On May 27, 2014, the Disciplinary Hearing Body viewed a video from the date,
time, and place of the incident. The hearing officer determined that Farrell would not be
permitted to view the video because that would jeopardize the security of the facility. A
statement from disciplinary officer Chapman informed Farrell that the video showed
offender Cox walk away from Officer Goodwin and approach cell 104 (Farrell’s cell). He
then walked away and stands in front of cell 103. He then returns to cell 104 and lowers
the cuff port. Next, he secures the cuff port on cell 104 and walks toward cell 103, at which
time Officer Goodwin calls Cox over to her and Cox hands her an object.
The hearing officer conducted a disciplinary hearing in WVE-14-05-0116 on May
29, 2014. Farrell stated the he had nothing to do with this incident and he never came to
the door or passed anyone anything. The hearing officer found Farrell guilty of Attempted
Possession of a Controlled Substance. In making this determination, the hearing officer
considered staff reports, Farrell’s statement, the photo, video summary, and the physical
evidence. The hearing officer recommended and approved sanctions including the loss
of sixty days earned credit time and demotion to credit class two.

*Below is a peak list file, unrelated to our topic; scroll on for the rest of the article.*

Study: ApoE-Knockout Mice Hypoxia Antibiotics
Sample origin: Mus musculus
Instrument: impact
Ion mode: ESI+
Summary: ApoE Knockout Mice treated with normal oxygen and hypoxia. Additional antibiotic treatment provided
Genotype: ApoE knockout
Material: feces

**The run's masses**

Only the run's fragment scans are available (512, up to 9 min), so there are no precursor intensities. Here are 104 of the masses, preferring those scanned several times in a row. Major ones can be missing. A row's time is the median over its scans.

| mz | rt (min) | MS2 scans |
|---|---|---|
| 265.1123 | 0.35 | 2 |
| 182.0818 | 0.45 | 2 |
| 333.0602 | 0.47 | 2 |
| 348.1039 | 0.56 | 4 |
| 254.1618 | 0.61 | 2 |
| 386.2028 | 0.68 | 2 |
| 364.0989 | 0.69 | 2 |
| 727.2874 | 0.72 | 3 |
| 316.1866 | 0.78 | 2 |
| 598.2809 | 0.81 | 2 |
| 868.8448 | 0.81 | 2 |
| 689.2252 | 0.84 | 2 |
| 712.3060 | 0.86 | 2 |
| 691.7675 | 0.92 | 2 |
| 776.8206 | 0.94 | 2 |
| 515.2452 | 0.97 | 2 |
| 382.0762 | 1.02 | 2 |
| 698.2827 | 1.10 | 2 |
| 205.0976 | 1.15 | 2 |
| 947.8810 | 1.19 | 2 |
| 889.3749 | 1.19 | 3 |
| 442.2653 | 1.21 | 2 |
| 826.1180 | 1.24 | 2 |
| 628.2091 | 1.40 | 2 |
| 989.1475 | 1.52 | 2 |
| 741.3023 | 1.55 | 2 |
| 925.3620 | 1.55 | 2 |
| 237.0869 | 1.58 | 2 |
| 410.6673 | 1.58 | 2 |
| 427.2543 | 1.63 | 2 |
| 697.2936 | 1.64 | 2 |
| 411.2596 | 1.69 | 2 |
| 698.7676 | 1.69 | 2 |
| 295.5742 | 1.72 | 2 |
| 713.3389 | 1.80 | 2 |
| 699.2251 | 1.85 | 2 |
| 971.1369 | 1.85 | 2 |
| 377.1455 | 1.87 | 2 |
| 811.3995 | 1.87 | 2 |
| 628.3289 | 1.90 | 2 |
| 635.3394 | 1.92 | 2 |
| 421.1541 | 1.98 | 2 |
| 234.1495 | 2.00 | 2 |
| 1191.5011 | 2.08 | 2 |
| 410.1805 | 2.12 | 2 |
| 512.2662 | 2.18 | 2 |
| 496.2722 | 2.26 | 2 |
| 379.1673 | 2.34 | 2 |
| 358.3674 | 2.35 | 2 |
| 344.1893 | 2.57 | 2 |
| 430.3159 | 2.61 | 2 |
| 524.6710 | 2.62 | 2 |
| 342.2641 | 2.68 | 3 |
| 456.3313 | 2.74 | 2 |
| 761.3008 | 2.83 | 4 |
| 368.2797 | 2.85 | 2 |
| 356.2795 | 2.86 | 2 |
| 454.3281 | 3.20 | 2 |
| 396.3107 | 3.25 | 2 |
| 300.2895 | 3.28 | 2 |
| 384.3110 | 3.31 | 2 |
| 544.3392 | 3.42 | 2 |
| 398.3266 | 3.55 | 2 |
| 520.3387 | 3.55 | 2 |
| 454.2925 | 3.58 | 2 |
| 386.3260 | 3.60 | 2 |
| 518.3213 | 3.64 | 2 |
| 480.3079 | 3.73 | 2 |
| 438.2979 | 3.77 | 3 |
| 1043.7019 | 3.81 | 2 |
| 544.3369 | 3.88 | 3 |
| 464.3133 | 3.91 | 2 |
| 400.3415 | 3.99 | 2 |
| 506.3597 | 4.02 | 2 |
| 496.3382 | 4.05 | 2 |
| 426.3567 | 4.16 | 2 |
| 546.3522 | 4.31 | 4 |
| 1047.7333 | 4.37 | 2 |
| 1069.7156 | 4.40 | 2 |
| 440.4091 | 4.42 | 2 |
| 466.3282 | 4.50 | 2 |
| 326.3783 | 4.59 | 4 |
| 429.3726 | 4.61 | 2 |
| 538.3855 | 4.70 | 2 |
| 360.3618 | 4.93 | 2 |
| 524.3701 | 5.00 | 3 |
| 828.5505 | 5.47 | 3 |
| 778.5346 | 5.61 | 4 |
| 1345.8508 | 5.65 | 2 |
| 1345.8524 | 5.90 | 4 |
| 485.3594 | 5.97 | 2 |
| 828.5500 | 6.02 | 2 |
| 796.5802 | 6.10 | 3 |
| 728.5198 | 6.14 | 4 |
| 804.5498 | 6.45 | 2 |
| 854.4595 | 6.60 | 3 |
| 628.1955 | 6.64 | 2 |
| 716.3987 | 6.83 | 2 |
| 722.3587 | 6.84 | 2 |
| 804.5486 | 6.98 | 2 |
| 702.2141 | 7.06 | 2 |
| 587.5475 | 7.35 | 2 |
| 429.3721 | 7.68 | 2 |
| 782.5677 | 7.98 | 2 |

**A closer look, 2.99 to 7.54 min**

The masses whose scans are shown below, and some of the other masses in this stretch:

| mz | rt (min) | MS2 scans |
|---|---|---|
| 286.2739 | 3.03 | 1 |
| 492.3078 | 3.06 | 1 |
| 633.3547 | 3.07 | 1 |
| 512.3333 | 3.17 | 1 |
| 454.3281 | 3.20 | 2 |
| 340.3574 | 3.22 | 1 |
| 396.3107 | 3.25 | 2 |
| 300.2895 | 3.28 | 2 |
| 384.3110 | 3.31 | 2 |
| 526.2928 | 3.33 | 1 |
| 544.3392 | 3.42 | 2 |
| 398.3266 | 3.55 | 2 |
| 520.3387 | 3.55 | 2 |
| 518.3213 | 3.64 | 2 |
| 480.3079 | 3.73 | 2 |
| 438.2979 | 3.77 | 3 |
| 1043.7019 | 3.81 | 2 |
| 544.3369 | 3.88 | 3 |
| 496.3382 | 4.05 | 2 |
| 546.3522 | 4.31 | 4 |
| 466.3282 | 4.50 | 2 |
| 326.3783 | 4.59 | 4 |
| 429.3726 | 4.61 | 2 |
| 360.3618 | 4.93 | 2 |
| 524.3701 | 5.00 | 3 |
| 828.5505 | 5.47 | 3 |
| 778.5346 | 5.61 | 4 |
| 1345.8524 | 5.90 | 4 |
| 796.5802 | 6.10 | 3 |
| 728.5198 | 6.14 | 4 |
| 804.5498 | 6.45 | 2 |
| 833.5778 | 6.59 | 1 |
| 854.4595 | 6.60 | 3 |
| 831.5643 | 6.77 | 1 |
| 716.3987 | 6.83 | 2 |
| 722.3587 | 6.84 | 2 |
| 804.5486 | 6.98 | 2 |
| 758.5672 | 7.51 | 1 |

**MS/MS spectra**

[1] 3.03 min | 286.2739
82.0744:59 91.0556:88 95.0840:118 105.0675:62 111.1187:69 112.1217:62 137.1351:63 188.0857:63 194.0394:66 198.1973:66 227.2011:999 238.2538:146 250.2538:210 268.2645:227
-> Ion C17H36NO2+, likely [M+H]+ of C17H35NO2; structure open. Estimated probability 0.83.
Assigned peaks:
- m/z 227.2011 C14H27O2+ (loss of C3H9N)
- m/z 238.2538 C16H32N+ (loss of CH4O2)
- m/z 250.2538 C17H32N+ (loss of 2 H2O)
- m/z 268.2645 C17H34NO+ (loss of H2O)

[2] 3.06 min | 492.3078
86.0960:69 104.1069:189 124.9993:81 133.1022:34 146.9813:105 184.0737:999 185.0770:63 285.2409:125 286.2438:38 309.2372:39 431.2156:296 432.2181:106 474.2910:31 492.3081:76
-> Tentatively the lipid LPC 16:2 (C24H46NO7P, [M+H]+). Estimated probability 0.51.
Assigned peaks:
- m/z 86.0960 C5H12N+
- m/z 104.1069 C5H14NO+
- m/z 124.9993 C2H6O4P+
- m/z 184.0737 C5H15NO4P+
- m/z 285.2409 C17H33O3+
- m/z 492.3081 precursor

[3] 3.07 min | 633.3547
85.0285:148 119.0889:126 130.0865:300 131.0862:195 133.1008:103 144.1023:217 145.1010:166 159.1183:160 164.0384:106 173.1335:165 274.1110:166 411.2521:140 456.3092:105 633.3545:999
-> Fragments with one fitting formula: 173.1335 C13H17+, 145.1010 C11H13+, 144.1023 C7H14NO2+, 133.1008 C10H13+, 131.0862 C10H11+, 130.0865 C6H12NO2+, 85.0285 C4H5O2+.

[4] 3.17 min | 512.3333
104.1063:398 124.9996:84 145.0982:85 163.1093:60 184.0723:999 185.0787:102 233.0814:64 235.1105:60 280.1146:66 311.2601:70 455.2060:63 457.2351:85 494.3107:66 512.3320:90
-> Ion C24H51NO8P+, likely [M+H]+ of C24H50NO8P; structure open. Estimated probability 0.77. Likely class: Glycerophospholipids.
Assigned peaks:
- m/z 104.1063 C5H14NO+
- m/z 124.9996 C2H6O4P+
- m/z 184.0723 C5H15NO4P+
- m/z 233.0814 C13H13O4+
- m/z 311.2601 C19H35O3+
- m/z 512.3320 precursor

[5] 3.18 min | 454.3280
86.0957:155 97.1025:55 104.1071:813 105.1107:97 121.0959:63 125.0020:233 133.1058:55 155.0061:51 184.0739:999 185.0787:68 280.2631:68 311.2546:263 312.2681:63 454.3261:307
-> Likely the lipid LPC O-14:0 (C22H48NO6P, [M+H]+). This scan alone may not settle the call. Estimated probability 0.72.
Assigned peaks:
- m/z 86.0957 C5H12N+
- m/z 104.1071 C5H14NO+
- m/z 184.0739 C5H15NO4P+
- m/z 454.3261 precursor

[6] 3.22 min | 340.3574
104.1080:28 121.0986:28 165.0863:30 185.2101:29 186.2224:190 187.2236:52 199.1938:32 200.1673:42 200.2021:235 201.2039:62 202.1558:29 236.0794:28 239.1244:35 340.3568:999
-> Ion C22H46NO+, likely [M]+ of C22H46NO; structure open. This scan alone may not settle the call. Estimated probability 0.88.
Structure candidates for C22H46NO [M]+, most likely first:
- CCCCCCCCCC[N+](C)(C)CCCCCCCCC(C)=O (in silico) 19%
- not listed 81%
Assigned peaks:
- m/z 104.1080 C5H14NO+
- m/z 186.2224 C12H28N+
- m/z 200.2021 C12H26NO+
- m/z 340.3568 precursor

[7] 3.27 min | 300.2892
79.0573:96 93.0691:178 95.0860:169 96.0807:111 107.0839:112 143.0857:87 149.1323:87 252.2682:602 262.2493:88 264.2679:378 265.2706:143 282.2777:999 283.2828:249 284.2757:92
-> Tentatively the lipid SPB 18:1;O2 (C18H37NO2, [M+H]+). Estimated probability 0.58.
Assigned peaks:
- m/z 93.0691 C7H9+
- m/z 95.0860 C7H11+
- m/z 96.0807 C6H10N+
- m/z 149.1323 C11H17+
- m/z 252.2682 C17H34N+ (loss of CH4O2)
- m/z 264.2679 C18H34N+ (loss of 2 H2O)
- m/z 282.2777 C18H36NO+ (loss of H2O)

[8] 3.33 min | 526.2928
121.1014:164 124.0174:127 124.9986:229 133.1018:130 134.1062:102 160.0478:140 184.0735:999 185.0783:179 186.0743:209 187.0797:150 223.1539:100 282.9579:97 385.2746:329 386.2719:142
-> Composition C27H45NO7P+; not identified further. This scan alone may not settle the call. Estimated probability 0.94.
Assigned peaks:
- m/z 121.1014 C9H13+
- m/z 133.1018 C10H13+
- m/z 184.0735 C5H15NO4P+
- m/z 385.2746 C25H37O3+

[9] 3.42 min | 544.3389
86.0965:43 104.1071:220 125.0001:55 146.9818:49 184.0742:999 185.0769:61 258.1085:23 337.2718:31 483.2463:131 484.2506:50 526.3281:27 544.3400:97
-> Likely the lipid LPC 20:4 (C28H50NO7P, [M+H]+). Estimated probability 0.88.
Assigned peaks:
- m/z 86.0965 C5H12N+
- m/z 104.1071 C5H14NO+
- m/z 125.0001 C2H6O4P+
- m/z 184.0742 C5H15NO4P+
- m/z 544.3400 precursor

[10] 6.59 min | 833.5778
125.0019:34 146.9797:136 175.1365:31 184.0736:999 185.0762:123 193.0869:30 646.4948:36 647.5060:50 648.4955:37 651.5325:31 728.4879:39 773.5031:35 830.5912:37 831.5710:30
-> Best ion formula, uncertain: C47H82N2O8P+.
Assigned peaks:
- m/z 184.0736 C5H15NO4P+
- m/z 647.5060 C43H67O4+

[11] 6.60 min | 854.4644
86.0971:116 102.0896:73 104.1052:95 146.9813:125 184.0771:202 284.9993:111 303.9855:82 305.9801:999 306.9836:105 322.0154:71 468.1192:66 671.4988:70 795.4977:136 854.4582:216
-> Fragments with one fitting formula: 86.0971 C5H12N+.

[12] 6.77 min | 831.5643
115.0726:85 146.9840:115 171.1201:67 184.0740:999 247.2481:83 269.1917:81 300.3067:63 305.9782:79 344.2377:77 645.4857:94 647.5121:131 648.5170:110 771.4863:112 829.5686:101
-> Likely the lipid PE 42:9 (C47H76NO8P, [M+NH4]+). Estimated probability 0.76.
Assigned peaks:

Farrell appealed to the Facility Head on June 14, 2014. The Facility Head denied
the appeal on July 28, 2014. Farrell appealed to the Final Reviewing Authority, who
denied his appeal by letter dated September 5, 2014.
Farrell raises two grounds for relief in his habeas petition. First he argues that the
disciplinary hearing officer’s reason for decision is inadequate and does not explain why
the offender statements were not credited. Farrell argues that his witness statements
were exculpatory and that the hearing officer refused to consider them.
In response, the respondent argues that the photographic evidence, test results,
and staff reports provide sufficient evidence to sustain Farrell’s conviction for attempted
possession of a controlled substance. Here, the Report of Conduct establishes that
Officer Goodwin observed offender Cox remove a bag from Farrell’s cell and take it to a
separate cell. The bag contained three separately wrapped packets of green, leafy
material that turned out to be marijuana. The conduct report is also consistent with the
In addition, the Report of Disciplinary Hearing clearly states that the witness
statements requested at screening were considered. Bruce White (Farrell’s former
cellmate) stated that on May 21, 2014, Charles Farrell never possessed or passed a
popcorn bag containing marijuana. Dkt. 9-10. Anthony Gooden stated that he knew
nothing about anything coming or going to anywhere. Dkt. 9-9. Shaun Cox stated that
there was no popcorn bag that came from 104, the only thing that came from Cell 104
was tape and that went to 103. Cell 104 had nothing to do with the popcorn bag. Dkt. 98. These statements were not consistent with the video evidence and the hearing officer
was not obligated to accept these statements as true.
The constitutional standard of “some evidence” is lenient, “requiring only that the
decision not be arbitrary or without support in the record.” McPherson v. McBride, 188
F.3d 784, 786 (7th Cir. 1999). A rational adjudicator could readily conclude from the
content and surrounding circumstances described in conduct report that Farrell Attempted